Let's Talk About RACE: Are We So Different?
Contact: Katelyn Del Buco
Pacific Science Center, Seattle
(206) 269-5728, firstname.lastname@example.org
LET’S TALK ABOUT RACE: ARE WE SO DIFFERENT?
New Exhibit Explores Biology, History and Culture of Race – Open Sep. 28
Trained Community Facilitators to Inspire Candid Conversations
About Race & Social Justice
SEATTLE, WA (July 18, 2013) – Consider this about diversity in the United States: We are so diverse that the Census Bureau projects the number of children of color will surpass 50 percent within five years. Our region has some of the most diverse cities and school districts in the nation – a source of pride as well as challenge. RACE: Are We So Different?, an unprecedented exhibition opening at Pacific Science Center September 28, 2013 – January 5, 2014, is an ideal opportunity to learn about and discuss the similarities that unite us and the different perceptions that can divide us.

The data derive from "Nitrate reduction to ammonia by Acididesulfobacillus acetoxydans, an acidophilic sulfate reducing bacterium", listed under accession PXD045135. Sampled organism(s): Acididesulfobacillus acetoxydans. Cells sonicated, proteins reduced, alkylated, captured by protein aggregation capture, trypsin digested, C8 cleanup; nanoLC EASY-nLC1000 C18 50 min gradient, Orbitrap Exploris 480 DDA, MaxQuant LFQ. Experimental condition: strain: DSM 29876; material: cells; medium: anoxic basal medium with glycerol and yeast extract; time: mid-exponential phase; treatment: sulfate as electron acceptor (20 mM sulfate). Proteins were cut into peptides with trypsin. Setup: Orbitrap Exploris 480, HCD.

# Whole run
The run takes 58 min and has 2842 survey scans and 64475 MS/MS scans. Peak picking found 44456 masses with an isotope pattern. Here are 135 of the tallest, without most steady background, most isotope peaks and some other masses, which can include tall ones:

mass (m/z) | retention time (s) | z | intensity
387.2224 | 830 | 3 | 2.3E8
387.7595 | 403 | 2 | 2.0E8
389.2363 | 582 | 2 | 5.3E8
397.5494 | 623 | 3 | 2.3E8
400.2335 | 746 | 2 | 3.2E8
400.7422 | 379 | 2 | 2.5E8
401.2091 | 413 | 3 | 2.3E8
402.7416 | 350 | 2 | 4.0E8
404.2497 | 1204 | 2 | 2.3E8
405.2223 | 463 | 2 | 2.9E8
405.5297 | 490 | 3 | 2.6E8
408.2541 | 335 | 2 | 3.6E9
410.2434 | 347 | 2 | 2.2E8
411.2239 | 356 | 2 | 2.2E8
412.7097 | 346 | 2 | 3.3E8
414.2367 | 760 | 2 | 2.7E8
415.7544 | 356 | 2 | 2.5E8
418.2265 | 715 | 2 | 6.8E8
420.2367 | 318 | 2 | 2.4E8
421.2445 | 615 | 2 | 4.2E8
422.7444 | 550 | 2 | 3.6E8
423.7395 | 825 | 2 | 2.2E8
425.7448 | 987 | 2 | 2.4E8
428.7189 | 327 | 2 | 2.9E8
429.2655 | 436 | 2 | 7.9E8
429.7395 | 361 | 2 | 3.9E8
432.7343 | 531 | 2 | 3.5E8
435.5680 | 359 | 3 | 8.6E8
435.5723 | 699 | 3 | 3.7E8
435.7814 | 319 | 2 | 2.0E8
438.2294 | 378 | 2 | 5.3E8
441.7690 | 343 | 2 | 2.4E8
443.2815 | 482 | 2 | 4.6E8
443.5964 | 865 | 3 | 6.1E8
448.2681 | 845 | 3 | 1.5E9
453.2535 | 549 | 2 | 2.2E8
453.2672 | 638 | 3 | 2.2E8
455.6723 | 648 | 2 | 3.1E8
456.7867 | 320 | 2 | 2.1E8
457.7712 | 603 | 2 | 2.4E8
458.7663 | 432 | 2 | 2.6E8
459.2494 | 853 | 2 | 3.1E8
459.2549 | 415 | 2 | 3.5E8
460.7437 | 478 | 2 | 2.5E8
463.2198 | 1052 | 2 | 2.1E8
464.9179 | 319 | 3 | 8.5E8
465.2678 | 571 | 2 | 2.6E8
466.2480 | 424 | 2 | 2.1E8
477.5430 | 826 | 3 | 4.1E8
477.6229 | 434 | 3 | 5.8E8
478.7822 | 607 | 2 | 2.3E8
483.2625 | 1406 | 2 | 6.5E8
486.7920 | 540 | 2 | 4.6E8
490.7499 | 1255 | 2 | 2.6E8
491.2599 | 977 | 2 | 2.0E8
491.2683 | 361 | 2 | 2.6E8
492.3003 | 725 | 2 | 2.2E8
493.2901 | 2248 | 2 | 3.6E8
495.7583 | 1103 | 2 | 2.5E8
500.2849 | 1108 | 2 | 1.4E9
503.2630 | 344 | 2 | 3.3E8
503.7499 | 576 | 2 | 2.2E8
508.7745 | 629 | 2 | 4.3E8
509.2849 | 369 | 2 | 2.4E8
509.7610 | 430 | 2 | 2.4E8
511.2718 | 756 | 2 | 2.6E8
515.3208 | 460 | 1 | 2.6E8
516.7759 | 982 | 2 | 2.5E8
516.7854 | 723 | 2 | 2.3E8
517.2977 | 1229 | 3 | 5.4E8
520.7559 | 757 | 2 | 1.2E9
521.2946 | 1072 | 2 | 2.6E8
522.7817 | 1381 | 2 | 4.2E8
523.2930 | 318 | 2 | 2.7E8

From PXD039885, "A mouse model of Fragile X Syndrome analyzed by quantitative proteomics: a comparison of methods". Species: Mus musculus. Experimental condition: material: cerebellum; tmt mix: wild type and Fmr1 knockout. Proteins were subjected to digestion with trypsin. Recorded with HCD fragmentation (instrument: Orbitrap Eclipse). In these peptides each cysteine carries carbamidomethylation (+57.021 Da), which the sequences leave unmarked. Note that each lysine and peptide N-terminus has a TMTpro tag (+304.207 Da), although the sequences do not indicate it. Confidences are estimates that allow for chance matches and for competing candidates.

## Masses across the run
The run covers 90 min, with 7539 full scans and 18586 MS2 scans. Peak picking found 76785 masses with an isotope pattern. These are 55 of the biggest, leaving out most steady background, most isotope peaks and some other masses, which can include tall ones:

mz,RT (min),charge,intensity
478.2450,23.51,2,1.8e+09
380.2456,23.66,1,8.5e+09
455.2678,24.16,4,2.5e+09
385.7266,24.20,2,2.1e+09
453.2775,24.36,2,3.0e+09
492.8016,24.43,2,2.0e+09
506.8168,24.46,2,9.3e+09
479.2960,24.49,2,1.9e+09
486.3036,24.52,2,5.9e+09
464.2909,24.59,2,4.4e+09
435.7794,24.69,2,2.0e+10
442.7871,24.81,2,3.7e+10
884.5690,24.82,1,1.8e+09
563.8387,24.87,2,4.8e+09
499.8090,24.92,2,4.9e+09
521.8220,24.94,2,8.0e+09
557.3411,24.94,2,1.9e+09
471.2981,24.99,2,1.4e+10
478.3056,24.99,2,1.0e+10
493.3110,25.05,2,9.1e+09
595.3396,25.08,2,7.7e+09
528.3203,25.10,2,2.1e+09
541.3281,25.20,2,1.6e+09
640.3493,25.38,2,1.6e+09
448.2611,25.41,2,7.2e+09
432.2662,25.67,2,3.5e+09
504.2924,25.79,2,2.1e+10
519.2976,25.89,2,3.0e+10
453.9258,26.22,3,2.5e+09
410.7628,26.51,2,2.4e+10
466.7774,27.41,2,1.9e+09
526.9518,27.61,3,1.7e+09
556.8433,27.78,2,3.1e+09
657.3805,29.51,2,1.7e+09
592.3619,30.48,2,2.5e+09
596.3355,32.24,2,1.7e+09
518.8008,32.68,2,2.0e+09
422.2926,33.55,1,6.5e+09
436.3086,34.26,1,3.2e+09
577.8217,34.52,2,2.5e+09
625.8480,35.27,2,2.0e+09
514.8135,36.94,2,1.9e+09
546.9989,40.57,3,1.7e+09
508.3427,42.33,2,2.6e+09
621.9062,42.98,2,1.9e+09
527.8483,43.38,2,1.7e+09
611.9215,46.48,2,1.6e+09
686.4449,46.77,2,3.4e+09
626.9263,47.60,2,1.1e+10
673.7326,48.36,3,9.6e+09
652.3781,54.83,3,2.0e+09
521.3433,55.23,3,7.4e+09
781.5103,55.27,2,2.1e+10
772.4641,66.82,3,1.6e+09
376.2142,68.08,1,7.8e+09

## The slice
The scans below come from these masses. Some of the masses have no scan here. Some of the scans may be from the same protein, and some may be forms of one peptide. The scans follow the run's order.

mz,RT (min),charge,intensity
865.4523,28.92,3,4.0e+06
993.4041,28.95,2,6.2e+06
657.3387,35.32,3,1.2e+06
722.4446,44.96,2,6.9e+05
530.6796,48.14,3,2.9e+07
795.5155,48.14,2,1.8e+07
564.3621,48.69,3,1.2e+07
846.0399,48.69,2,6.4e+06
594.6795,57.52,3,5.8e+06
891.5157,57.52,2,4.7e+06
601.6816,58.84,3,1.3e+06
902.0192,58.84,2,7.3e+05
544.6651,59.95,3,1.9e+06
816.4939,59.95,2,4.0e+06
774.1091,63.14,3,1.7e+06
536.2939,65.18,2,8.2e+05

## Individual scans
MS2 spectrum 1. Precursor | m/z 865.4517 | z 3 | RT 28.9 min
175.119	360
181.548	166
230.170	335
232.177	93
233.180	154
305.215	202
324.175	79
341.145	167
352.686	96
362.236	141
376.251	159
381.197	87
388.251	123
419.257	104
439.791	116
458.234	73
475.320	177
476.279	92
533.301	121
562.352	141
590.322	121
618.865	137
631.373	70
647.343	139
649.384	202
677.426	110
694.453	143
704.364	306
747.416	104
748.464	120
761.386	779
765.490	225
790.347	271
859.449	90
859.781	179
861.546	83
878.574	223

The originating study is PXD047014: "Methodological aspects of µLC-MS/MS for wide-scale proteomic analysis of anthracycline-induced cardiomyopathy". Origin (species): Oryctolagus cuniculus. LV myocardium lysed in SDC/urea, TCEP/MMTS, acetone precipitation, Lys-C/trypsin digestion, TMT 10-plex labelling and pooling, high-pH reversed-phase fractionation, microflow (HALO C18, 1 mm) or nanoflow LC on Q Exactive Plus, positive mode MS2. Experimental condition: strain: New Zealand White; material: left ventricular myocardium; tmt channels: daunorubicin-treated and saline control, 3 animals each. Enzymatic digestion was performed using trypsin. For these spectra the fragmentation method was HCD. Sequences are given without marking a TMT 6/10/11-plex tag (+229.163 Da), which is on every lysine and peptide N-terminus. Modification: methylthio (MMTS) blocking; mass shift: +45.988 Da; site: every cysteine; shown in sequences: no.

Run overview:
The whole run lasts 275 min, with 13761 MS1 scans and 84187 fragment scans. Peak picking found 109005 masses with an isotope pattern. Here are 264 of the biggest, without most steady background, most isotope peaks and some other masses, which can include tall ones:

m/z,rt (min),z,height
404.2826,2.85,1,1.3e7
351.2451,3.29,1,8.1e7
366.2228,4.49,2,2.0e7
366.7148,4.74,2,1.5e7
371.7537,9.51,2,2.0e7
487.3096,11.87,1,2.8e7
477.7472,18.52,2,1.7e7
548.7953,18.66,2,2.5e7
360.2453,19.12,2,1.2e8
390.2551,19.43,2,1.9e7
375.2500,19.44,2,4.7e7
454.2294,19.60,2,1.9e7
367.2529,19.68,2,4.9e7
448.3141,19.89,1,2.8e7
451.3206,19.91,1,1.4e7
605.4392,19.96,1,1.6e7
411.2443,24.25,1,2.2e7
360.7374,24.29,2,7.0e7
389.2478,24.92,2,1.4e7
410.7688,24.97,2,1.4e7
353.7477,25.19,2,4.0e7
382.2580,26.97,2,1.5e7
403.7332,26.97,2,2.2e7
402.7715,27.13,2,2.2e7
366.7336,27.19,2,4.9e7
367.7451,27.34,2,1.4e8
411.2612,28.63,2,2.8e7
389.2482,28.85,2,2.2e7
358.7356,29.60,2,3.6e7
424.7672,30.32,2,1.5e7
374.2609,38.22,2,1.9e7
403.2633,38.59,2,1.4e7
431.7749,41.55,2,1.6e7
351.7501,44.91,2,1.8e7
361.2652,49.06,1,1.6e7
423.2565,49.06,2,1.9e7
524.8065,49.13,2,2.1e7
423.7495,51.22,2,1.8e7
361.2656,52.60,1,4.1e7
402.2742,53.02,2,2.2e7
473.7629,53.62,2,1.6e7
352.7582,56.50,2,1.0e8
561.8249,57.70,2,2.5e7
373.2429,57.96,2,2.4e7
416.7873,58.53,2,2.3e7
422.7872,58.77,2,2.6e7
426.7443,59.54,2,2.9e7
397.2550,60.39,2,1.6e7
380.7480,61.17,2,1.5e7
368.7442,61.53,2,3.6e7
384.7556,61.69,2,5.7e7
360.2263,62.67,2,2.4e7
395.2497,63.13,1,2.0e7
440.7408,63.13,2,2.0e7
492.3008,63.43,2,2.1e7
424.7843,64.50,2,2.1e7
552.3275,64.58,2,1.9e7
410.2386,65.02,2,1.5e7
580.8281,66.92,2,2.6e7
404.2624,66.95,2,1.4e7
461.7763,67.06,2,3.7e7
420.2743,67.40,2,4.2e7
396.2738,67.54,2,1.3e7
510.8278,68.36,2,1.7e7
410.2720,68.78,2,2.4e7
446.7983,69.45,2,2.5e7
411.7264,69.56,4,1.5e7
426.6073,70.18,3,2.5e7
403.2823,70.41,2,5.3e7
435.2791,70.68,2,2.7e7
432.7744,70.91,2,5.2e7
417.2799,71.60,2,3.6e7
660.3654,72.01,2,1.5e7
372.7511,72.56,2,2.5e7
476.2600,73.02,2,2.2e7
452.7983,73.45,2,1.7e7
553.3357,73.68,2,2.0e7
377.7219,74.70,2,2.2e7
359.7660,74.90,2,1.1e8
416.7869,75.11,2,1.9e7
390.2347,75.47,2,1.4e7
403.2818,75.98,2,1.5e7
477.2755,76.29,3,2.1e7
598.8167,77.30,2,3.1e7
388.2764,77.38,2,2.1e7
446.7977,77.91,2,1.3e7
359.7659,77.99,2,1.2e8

Throughout history, perceived differences between peoples have been a source of community strength and personal identity as well as the basis for discrimination, oppression and even genocide. Outdated “science” was used to spread misinformation about the concept of race. Now, contemporary scientific understanding of human variation has challenged racial differences and even questions the very concept of race as biology.
As a proud Seattle institution and a trusted community resource, “Pacific Science Center is an ideal place for pragmatic conversations about race and Seattle’s rich cultural diversity, all through the lens of science,” said Pacific Science Center President and CEO Bryce Seidl.
Using interactive maps, historical artifacts, computer simulations of gene flows, compelling photographs, multimedia presentations and a team of trained community facilitators, RACE: Are We So Different? challenges how we think about race and human variation and reveals the reality—and unreality—of race. The exhibit explores: